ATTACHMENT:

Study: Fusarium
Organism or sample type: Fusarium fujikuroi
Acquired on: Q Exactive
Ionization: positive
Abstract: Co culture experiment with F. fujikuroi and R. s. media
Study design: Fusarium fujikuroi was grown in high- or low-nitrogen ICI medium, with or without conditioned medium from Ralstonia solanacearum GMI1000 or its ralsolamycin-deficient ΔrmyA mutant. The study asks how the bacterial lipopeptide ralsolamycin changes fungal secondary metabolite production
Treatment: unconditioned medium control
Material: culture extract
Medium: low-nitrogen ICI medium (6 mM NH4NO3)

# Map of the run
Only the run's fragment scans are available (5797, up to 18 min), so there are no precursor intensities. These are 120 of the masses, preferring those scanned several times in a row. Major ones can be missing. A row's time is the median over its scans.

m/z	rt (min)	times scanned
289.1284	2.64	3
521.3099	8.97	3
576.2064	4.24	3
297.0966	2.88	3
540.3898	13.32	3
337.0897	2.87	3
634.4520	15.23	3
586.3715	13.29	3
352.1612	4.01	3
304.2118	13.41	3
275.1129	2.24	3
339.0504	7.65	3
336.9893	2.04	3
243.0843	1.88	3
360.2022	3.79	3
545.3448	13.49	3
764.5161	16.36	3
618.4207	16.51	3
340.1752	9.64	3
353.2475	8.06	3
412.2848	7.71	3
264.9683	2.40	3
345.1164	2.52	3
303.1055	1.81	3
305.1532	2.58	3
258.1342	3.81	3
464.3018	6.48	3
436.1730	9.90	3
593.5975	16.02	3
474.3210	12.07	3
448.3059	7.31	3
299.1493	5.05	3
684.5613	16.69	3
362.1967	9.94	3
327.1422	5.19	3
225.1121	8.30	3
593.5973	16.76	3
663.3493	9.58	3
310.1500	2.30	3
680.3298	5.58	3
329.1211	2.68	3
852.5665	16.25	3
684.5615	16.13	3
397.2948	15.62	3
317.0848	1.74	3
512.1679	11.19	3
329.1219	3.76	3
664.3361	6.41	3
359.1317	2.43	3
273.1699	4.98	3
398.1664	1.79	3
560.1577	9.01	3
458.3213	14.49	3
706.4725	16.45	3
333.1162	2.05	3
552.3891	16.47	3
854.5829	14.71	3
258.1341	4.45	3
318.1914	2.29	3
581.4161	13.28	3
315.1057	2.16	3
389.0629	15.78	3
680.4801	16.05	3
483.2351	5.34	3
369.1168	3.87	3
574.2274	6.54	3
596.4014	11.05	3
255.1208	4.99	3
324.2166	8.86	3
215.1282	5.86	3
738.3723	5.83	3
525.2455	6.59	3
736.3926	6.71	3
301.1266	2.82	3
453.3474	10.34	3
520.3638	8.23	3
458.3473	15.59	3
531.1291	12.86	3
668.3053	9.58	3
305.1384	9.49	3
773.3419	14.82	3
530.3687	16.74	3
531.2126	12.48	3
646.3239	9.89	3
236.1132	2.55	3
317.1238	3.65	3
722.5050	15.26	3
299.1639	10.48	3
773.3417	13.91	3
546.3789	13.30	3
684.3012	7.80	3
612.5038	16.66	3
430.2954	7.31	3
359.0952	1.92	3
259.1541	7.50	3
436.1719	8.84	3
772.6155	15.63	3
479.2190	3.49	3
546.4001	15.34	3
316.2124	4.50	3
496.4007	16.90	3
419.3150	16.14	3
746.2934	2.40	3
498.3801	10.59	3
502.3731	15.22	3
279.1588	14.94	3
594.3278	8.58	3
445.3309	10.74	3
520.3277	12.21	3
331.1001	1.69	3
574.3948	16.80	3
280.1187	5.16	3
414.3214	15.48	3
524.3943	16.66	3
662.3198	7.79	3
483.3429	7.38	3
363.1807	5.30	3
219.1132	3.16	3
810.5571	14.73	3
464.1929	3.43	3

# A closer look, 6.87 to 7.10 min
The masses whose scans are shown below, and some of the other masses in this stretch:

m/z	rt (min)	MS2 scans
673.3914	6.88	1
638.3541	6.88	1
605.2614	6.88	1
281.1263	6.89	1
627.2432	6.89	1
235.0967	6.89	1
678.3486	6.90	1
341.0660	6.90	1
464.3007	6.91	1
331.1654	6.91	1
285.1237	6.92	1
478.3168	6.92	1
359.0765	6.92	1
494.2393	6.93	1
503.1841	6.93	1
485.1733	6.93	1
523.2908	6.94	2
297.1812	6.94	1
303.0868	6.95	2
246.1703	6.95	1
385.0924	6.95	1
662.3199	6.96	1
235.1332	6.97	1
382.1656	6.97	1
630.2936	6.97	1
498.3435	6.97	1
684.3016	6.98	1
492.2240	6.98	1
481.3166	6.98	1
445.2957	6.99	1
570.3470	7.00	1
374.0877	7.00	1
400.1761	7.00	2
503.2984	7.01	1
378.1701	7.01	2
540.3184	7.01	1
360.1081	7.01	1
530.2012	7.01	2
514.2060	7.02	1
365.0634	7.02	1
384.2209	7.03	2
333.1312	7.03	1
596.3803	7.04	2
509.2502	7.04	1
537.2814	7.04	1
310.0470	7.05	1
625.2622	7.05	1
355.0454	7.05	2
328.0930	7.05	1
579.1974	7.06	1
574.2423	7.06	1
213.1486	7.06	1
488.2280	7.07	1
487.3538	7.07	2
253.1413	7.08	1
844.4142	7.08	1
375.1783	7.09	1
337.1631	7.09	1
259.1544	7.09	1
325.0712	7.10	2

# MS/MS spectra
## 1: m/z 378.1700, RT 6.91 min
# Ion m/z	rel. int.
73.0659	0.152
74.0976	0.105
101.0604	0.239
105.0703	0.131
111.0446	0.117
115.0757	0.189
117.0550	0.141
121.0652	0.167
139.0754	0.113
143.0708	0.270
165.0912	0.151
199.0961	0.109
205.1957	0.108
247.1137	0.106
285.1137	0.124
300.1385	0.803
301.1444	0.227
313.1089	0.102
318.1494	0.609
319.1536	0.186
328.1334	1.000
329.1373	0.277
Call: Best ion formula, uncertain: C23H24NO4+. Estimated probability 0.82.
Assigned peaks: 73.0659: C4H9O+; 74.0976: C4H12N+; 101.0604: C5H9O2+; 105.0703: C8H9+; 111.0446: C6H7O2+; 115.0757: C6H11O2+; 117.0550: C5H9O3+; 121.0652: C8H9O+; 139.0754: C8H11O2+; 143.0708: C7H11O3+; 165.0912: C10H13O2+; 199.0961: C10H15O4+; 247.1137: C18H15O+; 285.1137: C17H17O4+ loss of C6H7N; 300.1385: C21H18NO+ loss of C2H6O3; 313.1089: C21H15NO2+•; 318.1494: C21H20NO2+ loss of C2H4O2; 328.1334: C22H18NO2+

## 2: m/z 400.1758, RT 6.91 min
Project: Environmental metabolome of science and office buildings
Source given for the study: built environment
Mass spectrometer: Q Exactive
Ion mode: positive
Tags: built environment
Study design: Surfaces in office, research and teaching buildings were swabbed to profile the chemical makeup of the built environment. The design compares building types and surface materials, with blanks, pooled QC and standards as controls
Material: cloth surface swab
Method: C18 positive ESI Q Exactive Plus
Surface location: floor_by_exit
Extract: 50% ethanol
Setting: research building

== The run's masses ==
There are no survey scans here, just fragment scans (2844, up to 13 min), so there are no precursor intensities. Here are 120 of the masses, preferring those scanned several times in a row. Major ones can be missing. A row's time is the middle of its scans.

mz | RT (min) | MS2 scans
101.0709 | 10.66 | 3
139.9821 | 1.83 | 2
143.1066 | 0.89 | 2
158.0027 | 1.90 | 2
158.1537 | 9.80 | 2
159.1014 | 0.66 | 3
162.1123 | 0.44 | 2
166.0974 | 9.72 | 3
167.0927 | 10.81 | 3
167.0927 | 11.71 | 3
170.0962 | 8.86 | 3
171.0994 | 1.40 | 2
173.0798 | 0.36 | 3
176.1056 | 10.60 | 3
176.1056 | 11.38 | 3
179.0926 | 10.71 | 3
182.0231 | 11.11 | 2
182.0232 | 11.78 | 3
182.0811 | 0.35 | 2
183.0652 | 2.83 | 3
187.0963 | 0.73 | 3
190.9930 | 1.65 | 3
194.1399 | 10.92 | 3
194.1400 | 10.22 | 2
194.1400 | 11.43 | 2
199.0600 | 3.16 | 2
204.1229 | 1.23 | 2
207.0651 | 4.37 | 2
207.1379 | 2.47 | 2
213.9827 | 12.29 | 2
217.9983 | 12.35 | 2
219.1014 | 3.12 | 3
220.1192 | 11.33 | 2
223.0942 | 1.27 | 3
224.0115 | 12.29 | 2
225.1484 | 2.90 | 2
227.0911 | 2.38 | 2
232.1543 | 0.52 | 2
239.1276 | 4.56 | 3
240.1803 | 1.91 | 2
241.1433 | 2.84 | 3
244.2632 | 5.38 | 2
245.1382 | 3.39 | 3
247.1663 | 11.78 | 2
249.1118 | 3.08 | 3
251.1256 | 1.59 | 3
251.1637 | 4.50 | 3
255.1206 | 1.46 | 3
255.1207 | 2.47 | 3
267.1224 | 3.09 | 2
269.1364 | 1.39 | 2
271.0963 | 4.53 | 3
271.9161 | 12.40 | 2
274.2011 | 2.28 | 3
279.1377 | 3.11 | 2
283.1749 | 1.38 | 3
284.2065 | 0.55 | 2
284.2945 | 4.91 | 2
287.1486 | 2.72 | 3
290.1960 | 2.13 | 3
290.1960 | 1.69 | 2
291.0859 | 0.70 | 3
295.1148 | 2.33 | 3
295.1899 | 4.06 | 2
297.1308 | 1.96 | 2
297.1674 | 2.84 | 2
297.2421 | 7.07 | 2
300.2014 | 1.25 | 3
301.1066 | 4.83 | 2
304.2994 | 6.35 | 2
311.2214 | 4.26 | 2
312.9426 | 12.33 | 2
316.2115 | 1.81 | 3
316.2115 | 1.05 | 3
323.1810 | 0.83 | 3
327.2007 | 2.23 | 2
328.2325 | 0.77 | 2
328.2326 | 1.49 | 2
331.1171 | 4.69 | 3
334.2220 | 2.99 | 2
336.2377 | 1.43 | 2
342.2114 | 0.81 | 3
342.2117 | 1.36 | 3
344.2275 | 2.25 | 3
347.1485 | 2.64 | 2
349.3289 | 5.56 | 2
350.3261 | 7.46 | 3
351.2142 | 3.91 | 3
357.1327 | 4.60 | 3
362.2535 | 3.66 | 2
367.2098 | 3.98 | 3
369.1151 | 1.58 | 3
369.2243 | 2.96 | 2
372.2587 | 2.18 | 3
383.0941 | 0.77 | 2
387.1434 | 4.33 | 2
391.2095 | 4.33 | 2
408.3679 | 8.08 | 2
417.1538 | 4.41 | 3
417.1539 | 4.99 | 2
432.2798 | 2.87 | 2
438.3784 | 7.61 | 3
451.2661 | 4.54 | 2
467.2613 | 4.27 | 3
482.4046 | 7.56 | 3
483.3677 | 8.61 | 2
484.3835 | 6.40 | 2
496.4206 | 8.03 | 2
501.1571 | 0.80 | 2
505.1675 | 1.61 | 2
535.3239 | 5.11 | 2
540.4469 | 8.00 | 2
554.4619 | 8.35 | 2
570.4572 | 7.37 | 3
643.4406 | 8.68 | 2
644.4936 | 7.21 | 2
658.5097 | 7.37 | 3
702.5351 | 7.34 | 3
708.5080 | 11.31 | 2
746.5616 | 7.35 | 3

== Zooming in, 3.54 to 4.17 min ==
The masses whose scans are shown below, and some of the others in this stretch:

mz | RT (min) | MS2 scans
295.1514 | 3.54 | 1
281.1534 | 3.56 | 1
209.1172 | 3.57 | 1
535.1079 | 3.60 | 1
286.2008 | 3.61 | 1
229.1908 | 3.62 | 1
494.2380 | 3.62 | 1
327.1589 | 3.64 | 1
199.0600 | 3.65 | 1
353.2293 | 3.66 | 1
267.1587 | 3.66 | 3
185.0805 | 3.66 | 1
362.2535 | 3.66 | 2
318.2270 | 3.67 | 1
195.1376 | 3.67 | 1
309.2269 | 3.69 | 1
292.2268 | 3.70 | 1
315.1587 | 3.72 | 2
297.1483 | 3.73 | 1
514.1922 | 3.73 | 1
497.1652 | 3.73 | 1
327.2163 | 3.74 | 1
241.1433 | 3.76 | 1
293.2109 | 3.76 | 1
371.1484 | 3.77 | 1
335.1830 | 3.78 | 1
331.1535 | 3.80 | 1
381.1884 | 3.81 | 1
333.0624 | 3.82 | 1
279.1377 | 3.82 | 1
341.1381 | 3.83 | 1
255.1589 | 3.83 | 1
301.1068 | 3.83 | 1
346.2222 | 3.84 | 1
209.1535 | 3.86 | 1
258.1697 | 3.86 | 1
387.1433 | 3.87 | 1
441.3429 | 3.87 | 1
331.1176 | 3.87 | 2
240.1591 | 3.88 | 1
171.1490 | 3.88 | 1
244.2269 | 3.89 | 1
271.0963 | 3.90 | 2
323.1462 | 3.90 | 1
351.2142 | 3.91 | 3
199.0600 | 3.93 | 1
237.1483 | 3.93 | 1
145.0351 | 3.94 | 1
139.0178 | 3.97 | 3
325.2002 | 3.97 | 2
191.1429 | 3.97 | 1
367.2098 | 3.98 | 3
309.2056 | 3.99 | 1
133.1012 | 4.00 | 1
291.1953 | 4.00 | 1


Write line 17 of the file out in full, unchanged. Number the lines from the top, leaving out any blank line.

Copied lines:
540.3898	13.32	3